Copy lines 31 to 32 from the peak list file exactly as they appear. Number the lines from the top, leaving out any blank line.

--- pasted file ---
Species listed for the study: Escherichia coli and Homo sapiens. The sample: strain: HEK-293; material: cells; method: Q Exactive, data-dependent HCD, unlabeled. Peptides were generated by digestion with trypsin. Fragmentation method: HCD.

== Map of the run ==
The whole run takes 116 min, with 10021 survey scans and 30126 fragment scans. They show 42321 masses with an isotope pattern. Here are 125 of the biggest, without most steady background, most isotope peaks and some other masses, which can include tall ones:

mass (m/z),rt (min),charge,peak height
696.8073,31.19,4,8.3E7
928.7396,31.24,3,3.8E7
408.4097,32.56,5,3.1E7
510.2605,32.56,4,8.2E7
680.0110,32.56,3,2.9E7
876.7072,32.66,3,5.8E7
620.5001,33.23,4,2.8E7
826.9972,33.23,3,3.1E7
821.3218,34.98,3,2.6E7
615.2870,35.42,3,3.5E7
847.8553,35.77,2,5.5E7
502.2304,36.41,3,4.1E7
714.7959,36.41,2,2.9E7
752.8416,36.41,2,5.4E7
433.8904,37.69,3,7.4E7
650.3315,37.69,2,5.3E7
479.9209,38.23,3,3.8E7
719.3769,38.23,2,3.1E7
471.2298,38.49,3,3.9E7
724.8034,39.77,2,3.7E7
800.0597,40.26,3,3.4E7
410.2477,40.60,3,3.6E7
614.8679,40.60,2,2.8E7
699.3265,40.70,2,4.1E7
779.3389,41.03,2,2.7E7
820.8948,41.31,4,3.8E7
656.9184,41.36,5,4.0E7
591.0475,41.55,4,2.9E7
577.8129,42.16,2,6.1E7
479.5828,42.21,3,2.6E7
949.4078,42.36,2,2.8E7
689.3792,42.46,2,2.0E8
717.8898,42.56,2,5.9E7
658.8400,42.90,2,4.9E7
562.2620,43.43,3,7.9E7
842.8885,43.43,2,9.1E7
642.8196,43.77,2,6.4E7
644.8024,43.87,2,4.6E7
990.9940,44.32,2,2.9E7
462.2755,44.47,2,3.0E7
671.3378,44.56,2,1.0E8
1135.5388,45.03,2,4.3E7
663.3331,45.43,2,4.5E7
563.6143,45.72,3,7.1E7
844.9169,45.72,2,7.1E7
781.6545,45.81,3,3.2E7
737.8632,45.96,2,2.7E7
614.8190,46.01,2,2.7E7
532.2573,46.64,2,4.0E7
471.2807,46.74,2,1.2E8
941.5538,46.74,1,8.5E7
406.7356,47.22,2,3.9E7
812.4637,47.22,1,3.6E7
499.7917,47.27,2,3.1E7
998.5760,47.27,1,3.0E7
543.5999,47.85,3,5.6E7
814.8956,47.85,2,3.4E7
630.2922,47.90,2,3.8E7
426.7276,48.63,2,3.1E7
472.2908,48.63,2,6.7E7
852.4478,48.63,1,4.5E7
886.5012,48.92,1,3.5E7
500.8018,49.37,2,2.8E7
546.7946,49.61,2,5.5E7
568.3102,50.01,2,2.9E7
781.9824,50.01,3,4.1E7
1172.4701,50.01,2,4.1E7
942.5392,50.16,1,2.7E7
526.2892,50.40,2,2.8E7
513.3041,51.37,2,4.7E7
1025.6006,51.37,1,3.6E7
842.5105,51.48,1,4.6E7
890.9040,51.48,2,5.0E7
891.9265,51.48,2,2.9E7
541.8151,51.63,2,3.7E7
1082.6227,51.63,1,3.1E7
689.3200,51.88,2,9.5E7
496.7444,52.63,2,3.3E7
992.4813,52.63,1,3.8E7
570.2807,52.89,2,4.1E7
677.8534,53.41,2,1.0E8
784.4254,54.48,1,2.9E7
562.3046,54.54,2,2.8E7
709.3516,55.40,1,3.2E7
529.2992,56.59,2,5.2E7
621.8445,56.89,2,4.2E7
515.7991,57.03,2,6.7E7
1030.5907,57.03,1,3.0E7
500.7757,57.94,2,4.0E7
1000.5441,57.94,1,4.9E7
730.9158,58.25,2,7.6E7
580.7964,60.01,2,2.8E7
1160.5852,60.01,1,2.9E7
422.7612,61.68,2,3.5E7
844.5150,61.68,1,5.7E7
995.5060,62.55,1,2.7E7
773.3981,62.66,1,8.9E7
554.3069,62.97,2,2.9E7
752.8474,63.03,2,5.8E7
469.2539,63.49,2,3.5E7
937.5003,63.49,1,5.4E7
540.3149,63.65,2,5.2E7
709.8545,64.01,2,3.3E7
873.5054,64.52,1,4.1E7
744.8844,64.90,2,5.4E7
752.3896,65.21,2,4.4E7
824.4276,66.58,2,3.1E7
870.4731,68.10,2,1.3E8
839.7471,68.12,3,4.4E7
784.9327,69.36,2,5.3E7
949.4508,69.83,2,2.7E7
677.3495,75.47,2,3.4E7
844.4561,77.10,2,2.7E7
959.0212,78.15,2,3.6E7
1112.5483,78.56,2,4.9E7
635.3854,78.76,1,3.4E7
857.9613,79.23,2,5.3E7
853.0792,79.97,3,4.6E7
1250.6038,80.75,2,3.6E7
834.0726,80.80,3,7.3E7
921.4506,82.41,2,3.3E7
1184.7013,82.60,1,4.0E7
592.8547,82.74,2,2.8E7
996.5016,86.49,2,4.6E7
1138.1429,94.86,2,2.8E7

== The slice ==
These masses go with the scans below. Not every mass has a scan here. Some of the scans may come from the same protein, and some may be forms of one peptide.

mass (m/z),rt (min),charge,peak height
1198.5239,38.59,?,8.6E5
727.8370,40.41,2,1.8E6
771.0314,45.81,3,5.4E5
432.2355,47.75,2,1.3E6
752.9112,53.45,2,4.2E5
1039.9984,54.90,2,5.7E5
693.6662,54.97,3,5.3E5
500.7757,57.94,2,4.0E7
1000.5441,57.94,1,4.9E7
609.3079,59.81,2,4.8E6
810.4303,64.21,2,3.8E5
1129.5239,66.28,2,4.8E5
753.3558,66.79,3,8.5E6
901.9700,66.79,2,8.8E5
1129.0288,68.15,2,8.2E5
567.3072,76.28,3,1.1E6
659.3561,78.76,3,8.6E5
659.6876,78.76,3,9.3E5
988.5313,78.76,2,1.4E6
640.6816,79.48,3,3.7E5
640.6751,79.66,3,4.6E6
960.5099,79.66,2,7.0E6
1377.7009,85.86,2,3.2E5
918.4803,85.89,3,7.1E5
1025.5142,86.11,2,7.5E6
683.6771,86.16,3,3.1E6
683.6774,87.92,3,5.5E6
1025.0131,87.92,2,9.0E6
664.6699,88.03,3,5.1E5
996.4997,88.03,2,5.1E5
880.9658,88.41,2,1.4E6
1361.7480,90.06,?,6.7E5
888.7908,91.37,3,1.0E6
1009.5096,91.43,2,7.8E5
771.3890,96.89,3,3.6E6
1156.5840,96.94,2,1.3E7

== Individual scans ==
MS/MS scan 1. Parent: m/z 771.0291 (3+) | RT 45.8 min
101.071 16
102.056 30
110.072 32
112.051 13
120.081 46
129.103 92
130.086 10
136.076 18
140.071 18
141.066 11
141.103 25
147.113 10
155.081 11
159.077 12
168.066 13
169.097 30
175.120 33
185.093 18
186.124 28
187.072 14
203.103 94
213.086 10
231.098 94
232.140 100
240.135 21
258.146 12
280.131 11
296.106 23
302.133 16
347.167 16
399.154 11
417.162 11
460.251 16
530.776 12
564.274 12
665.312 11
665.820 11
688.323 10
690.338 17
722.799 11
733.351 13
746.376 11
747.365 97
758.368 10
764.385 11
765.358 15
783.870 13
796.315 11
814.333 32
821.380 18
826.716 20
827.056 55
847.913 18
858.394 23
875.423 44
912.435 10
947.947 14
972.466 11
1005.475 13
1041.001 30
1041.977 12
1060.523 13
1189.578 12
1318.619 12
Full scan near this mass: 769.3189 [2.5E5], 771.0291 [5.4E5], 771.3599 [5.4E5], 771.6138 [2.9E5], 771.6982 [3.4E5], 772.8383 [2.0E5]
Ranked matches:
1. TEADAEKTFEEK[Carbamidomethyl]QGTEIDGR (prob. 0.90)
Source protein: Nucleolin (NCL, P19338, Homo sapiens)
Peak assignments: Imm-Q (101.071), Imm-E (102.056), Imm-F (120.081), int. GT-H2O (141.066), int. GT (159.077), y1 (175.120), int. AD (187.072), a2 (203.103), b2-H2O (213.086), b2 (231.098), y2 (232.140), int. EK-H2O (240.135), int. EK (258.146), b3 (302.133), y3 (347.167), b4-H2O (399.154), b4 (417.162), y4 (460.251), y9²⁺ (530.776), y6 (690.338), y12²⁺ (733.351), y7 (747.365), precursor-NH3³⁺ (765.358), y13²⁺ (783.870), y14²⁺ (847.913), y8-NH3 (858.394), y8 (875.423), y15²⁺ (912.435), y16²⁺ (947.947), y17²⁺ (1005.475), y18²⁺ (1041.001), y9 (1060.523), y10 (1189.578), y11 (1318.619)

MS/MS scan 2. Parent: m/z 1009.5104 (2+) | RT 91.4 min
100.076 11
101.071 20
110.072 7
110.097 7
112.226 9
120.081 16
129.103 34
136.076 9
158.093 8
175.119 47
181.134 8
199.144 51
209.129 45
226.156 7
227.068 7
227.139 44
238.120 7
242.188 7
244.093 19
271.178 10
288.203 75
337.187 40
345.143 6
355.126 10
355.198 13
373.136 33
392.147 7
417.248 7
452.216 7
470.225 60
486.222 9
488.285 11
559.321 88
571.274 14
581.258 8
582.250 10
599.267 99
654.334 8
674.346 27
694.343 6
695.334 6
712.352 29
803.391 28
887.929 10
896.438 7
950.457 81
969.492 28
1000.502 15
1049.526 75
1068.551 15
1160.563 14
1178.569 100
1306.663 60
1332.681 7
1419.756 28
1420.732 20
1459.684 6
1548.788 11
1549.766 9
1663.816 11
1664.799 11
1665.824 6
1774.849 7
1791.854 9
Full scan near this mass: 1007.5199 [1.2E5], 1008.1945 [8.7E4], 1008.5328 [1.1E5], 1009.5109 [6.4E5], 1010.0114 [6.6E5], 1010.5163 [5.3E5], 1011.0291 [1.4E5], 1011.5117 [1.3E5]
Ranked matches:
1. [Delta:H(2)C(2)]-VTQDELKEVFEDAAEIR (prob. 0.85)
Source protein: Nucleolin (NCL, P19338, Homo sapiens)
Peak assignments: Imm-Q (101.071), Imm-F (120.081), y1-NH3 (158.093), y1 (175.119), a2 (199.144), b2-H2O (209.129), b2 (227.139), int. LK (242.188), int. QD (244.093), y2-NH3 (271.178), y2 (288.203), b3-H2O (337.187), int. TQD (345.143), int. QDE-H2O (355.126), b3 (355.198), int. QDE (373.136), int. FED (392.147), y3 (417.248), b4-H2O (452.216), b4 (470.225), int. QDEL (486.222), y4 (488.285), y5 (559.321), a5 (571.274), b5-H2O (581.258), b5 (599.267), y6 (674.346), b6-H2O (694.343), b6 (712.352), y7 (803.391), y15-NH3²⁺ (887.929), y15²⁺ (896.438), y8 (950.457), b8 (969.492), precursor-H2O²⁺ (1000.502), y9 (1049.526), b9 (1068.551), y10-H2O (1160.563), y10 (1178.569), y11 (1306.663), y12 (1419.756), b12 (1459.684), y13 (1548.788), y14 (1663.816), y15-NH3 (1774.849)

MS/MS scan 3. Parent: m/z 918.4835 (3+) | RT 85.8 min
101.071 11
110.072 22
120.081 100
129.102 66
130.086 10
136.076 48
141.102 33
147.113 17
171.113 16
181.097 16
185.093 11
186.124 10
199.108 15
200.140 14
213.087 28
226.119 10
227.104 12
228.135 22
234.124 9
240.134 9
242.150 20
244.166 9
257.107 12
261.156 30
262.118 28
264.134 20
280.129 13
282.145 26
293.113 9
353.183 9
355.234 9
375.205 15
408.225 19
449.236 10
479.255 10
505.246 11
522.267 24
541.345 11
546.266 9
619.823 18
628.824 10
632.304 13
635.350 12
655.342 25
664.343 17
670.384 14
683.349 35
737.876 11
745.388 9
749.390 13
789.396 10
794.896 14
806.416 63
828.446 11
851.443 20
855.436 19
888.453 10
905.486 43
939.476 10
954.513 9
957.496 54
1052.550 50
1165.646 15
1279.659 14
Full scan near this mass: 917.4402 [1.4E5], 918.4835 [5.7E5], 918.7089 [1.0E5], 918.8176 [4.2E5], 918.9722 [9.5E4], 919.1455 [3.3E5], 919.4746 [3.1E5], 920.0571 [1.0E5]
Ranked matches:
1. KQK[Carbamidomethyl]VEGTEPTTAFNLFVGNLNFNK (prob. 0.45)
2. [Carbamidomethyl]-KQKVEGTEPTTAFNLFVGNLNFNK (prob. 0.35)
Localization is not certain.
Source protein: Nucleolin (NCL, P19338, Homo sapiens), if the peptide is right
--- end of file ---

656.9184,41.36,5,4.0E7
591.0475,41.55,4,2.9E7